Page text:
Google announces 7" tablet for £159

The Nexus 7 will take Amazon head-on in the cheap tablet market

At their I/O event yesterday evening, Google announced the Nexus 7, a 7-inch Android tablet which will retail in the UK from July for £159. 

The specs for the device bode well. It will come with 8GB or 16GB of storage (there's a £40 premium for the bigger one),and have a 1280 x 800 IPS display; that's the same type of display as the new iPad, but with a little over half the resolution. It also has a 1.2-megapixel, front-facing camera, though nothing on the back, which is good because you look like an idiot if you take photos with a tablet.

As part of Google's Nexus range, the tablet will be made by a third-party – in this case, Asus – but with Google taking full control of the software. When it has attempted to do this with its Android phones, it has been a double-edged sword for the company. On the one hand, the devices, the latest of which is Samsung's Nexus Galaxy, are the undisputed reference devices for the operating system, and have unrivalled access to new versions of Android, something other companies are notoriously reticent to provide. On the other hand, the control Google exercises means that the network carriers are loath to promote them; the Nexus One, Google's first foray into the hardware market, could only be bought through its online store.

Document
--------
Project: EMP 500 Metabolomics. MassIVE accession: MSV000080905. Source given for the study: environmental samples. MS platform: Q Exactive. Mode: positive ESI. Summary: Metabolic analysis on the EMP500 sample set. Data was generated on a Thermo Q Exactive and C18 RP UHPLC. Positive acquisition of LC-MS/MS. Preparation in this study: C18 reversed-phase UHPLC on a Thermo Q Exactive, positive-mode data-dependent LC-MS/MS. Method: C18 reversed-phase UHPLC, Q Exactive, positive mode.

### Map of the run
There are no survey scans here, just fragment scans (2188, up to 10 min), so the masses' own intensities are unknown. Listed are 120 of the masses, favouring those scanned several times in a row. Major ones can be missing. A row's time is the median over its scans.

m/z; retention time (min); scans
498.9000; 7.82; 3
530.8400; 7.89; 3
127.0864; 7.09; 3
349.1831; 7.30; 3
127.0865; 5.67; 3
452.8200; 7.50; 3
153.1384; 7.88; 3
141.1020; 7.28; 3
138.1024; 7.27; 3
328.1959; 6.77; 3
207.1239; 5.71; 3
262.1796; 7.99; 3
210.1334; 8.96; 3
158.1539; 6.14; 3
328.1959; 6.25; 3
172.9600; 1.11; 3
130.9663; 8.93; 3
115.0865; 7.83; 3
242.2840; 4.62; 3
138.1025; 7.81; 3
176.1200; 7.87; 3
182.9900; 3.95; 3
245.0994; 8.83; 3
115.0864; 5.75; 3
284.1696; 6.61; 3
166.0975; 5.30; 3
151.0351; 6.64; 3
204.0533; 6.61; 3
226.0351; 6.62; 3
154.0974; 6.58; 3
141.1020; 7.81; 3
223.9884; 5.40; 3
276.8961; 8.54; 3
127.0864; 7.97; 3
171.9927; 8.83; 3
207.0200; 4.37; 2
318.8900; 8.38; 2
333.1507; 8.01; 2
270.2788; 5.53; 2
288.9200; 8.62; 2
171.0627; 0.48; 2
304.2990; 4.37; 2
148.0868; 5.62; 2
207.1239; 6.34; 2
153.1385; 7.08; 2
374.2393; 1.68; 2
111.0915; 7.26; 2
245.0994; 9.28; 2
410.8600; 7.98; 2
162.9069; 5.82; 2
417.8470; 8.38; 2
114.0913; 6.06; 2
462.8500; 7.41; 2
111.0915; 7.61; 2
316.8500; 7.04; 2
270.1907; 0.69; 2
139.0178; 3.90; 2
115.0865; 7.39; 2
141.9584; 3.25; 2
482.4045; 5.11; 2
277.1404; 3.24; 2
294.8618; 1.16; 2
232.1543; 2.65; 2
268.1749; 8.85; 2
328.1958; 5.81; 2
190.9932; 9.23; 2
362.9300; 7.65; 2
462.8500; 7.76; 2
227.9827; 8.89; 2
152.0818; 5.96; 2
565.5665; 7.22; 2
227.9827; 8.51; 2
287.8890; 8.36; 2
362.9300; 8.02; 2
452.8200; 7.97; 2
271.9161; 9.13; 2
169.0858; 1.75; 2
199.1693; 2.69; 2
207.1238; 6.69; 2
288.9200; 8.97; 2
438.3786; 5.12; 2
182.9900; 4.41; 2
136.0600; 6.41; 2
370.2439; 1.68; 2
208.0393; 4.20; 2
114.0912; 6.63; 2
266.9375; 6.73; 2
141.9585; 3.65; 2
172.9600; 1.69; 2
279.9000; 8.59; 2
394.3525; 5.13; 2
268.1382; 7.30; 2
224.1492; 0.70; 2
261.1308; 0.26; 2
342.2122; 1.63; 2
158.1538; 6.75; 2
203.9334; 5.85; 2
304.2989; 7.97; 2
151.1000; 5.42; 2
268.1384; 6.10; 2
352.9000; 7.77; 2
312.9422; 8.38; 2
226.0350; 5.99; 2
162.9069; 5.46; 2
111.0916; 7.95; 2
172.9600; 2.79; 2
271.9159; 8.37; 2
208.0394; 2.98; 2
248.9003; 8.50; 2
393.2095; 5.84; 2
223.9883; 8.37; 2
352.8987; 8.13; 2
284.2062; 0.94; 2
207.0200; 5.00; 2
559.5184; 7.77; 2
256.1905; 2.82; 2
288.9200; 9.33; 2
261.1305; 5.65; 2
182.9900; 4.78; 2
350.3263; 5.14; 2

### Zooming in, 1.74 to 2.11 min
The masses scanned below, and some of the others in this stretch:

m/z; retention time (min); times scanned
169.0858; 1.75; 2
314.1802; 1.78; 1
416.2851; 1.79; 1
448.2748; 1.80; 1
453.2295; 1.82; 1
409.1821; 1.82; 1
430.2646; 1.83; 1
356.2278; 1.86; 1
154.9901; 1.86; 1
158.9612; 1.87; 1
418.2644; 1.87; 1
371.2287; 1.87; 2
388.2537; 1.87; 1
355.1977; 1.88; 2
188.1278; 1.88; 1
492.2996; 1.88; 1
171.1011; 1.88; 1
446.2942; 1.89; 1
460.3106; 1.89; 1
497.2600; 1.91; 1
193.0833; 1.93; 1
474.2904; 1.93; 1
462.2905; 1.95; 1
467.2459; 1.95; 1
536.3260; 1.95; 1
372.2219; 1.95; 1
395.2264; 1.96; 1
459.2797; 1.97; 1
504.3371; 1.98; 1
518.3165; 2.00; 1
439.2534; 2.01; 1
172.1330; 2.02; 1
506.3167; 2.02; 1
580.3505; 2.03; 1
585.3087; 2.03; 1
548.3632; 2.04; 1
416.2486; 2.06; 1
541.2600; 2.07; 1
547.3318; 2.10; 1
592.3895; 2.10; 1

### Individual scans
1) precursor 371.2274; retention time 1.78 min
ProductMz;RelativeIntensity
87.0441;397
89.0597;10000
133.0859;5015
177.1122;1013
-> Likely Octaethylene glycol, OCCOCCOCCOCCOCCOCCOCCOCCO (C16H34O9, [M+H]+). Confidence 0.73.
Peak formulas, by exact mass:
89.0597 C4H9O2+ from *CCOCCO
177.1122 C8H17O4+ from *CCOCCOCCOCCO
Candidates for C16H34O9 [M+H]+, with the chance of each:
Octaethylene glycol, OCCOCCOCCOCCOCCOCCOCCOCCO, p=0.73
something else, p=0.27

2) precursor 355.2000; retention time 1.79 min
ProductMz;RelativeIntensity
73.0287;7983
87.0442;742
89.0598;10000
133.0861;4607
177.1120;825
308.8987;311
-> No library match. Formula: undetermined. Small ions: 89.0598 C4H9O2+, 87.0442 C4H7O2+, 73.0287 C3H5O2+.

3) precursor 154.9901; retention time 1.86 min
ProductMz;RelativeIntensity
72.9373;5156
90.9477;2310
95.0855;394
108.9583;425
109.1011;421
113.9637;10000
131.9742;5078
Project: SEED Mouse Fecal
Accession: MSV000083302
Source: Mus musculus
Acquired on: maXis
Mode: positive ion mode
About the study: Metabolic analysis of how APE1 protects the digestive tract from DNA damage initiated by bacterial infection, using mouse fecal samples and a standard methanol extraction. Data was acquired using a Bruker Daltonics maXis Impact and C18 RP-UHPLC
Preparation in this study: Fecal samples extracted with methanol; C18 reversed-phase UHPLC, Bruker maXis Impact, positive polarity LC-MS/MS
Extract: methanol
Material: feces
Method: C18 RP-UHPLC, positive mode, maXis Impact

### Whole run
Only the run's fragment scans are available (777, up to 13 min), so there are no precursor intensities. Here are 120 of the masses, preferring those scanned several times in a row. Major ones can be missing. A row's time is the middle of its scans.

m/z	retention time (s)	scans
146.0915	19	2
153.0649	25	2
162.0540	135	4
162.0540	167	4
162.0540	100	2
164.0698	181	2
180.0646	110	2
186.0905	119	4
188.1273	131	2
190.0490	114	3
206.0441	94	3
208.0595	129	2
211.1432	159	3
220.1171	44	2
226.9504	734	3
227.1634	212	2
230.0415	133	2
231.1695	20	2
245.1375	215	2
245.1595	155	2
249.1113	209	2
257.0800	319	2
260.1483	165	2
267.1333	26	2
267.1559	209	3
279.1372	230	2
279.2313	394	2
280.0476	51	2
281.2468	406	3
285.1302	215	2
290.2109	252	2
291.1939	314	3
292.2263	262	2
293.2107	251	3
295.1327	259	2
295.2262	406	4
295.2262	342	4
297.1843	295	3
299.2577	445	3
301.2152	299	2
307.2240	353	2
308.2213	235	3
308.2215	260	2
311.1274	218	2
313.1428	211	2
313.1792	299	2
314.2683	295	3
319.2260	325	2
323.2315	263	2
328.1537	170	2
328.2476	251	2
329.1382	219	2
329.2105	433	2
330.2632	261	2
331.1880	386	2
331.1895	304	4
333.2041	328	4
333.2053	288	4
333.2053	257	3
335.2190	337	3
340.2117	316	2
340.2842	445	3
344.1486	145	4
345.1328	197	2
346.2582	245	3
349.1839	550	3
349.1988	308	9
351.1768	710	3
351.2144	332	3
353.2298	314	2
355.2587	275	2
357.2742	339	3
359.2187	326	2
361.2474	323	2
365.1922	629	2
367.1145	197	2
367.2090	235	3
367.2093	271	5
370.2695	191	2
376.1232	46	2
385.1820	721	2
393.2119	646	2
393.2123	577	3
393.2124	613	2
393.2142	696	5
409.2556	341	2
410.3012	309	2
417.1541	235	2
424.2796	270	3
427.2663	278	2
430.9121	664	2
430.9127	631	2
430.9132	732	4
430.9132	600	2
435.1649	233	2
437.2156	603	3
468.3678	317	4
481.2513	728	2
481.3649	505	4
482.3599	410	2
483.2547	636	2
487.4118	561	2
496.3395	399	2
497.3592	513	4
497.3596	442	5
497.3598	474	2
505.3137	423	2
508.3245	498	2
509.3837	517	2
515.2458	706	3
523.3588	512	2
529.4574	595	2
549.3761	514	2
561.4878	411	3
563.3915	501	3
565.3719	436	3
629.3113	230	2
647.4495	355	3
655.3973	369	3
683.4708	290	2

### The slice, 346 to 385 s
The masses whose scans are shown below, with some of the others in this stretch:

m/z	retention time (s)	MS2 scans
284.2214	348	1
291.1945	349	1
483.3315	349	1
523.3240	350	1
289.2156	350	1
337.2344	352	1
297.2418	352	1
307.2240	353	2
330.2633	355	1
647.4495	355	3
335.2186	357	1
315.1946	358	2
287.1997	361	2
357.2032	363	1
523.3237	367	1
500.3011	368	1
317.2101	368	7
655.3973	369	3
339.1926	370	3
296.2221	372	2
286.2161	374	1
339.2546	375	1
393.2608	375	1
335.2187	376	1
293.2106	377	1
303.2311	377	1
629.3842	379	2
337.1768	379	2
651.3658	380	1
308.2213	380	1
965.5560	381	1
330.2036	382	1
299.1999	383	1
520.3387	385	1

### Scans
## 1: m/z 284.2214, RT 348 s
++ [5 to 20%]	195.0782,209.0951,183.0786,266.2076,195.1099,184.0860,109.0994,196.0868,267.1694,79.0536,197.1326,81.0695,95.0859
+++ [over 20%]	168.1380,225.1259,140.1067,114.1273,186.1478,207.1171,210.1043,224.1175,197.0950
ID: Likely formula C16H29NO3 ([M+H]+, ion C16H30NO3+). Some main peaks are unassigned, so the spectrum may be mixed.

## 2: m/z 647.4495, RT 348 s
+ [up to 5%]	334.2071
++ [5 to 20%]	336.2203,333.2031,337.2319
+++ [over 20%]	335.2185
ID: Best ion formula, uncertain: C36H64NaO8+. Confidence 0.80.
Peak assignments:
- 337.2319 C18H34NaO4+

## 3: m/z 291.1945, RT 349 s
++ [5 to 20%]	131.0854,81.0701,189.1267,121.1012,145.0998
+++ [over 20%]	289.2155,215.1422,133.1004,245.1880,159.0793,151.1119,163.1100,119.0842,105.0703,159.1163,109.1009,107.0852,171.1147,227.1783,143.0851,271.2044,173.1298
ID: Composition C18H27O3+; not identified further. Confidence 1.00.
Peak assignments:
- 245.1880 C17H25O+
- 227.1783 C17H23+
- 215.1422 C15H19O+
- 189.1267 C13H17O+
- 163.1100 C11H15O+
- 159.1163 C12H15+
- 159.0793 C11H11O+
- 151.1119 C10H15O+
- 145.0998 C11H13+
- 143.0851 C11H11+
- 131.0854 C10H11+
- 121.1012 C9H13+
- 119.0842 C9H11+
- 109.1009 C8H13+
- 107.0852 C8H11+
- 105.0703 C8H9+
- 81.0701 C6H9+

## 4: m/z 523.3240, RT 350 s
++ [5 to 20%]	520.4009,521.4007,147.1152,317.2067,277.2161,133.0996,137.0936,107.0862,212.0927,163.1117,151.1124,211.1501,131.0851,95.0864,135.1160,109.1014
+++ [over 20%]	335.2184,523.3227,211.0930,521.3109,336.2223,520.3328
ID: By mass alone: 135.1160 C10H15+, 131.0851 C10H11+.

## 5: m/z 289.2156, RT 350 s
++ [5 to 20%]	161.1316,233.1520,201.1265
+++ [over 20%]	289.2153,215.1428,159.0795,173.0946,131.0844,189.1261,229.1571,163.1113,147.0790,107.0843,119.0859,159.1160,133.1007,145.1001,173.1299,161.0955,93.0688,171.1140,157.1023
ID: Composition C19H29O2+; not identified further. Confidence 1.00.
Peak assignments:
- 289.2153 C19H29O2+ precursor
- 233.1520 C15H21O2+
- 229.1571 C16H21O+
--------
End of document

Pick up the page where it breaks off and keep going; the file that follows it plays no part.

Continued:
With the Nexus 7, that downside should matter less. The tablet doesn't have any mobile connectivity, so carriers don't get involved, and Google has confirmed that they may sell it through conventional retain channels, although those stores are unlikely to be able to match the near-wholesale price that is being offered on the company's online store.